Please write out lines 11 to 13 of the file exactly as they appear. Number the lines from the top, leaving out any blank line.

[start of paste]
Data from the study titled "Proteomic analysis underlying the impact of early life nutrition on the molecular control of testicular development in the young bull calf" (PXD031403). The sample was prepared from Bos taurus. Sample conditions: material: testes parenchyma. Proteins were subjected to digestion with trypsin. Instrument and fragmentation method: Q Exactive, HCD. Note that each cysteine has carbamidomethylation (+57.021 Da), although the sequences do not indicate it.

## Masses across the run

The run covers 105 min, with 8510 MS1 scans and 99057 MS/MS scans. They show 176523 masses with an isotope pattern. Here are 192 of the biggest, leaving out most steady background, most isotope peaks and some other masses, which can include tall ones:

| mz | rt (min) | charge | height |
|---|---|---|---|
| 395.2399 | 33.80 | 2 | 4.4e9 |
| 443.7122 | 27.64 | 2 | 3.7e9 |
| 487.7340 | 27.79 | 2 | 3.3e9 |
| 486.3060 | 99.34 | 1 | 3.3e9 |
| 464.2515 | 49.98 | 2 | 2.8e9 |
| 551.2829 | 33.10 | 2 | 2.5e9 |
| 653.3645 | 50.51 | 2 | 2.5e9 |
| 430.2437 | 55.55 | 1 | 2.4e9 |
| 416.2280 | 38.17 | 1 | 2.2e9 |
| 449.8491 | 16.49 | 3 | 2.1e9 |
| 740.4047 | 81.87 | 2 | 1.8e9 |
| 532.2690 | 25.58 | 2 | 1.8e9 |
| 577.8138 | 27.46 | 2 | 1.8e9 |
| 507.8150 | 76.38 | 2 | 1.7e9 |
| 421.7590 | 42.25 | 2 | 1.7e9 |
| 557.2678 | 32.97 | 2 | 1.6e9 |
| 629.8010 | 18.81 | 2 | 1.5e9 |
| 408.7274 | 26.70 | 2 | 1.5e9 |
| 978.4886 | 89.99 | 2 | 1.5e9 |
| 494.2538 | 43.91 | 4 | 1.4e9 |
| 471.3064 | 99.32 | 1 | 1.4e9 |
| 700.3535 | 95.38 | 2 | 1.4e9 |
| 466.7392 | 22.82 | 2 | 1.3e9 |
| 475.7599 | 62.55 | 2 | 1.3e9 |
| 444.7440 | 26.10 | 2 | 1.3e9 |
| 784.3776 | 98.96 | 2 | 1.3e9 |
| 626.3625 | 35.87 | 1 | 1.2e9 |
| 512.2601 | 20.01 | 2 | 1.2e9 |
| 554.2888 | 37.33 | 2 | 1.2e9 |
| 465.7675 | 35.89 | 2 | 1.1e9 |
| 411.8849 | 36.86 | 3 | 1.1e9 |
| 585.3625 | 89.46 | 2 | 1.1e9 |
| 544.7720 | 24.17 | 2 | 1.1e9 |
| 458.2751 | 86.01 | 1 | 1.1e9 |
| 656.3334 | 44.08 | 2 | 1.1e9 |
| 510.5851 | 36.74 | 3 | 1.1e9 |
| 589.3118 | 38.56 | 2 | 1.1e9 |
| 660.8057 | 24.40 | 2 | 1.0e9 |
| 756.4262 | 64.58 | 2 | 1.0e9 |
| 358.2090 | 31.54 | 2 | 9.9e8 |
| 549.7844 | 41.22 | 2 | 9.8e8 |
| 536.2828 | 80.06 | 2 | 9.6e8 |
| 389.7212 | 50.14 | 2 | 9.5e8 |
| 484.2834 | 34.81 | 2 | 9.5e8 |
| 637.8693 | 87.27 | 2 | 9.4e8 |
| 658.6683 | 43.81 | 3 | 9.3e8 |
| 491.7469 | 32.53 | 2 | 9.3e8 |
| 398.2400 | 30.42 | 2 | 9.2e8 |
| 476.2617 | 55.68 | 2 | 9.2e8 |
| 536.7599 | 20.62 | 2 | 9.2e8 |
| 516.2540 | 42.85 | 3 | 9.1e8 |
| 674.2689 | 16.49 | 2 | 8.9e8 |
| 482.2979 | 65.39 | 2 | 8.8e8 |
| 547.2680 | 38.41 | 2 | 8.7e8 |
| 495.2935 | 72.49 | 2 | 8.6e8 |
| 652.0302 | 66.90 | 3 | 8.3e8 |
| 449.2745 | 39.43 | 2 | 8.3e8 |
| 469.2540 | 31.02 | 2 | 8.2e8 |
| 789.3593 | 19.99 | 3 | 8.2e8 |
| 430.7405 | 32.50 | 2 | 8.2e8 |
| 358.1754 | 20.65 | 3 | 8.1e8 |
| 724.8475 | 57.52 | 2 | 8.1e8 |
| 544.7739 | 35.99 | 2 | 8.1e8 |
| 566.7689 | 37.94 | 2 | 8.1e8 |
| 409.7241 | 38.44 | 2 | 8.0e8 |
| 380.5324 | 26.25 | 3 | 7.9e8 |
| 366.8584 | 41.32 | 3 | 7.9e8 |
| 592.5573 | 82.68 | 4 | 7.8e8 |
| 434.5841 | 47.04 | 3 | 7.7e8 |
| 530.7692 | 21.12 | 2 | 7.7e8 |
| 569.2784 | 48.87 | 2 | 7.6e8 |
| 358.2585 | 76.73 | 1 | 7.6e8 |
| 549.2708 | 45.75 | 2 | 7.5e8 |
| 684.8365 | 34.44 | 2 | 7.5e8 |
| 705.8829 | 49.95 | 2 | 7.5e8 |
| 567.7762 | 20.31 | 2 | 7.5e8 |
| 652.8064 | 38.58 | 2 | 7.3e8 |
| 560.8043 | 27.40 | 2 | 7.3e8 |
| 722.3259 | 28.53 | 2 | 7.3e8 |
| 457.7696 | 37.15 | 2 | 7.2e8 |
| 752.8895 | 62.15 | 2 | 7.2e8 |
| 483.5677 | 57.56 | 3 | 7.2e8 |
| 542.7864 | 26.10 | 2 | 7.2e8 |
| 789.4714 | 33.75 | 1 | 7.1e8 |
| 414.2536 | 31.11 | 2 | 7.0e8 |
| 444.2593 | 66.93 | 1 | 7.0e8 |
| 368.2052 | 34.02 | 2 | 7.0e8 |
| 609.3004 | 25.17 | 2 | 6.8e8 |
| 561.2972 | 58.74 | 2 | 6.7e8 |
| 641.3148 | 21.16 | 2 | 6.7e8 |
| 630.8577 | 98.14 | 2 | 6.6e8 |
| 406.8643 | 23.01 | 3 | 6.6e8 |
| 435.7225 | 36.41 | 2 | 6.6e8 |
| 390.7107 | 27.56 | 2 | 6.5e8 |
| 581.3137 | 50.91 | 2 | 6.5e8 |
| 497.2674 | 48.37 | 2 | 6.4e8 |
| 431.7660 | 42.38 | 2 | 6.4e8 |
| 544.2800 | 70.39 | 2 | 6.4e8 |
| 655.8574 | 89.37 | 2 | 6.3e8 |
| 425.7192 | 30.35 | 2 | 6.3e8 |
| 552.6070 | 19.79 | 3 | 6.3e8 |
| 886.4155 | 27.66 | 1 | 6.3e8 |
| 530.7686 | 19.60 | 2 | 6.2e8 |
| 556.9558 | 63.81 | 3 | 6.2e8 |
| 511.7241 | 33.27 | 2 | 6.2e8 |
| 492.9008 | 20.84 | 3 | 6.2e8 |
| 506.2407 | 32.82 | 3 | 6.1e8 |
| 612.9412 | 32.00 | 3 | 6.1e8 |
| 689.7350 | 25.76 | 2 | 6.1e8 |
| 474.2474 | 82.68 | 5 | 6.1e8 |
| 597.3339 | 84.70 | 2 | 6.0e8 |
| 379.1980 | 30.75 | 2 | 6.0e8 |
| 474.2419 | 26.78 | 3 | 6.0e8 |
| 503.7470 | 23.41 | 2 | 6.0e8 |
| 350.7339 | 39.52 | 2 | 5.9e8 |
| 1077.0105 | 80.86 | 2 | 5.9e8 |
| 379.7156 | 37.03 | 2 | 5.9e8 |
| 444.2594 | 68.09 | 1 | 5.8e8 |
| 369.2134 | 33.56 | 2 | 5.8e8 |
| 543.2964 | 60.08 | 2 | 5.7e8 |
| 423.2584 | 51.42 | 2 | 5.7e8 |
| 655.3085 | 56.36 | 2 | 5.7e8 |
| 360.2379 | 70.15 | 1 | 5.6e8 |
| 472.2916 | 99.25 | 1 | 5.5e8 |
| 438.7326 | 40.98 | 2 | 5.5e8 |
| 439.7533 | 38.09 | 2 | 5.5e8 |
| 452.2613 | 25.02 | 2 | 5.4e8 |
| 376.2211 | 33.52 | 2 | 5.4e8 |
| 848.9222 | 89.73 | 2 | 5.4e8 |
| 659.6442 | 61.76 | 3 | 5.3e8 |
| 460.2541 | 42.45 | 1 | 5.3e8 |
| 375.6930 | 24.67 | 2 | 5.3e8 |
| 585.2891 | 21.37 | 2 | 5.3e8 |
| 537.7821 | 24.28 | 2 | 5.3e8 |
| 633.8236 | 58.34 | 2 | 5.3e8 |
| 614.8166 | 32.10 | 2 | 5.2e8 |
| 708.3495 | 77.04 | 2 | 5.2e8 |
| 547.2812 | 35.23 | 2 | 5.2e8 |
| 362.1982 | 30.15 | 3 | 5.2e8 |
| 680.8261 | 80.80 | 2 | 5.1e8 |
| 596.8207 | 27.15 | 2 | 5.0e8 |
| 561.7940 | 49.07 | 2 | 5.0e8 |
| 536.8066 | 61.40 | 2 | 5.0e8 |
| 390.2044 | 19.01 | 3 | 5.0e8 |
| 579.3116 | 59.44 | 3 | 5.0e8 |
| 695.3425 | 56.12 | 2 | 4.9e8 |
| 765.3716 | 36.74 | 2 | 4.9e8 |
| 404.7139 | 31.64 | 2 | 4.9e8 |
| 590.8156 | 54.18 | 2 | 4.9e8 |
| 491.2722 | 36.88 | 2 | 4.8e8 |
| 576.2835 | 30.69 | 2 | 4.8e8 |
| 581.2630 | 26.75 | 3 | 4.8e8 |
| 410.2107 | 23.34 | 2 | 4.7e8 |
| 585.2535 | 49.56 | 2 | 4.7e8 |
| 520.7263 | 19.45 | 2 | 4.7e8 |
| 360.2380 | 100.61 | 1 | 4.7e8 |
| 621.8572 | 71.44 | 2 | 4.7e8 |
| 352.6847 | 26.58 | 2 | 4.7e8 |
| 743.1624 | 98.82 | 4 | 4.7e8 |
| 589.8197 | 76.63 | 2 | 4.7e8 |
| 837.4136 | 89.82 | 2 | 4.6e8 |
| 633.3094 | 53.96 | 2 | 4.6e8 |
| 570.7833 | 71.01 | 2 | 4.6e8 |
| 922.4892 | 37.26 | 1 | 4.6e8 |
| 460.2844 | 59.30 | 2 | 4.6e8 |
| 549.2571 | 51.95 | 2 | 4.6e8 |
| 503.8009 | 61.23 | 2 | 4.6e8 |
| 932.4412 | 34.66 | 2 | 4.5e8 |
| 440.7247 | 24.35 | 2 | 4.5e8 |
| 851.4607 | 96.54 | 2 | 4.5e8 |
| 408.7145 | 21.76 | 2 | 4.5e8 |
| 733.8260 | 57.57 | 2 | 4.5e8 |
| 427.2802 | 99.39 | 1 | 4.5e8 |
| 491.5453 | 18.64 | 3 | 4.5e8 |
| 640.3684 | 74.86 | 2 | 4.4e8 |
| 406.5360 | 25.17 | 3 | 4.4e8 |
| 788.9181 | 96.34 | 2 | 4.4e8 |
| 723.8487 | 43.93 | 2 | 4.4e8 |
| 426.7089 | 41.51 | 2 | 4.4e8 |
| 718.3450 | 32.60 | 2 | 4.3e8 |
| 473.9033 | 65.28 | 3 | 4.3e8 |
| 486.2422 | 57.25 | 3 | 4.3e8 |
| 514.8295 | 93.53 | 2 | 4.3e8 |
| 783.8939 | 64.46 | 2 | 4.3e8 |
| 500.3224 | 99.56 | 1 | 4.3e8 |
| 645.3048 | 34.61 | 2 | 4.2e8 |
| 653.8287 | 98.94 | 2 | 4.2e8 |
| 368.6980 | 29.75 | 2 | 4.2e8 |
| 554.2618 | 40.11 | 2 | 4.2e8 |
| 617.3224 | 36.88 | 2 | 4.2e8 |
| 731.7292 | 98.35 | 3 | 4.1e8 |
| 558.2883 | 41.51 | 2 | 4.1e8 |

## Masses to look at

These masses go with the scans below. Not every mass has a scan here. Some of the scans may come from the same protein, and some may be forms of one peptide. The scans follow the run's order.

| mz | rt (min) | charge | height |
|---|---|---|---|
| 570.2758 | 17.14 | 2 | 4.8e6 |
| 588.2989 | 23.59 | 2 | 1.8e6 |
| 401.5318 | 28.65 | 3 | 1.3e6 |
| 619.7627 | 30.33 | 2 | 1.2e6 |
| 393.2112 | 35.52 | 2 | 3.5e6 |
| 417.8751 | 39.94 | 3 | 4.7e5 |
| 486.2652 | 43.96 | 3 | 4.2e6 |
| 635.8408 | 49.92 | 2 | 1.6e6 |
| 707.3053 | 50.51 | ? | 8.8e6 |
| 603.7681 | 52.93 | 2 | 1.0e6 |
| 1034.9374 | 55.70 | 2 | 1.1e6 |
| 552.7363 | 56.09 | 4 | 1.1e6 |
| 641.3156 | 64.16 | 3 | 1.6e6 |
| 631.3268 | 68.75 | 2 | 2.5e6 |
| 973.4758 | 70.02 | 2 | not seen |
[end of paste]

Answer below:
| 551.2829 | 33.10 | 2 | 2.5e9 |
| 653.3645 | 50.51 | 2 | 2.5e9 |
| 430.2437 | 55.55 | 1 | 2.4e9 |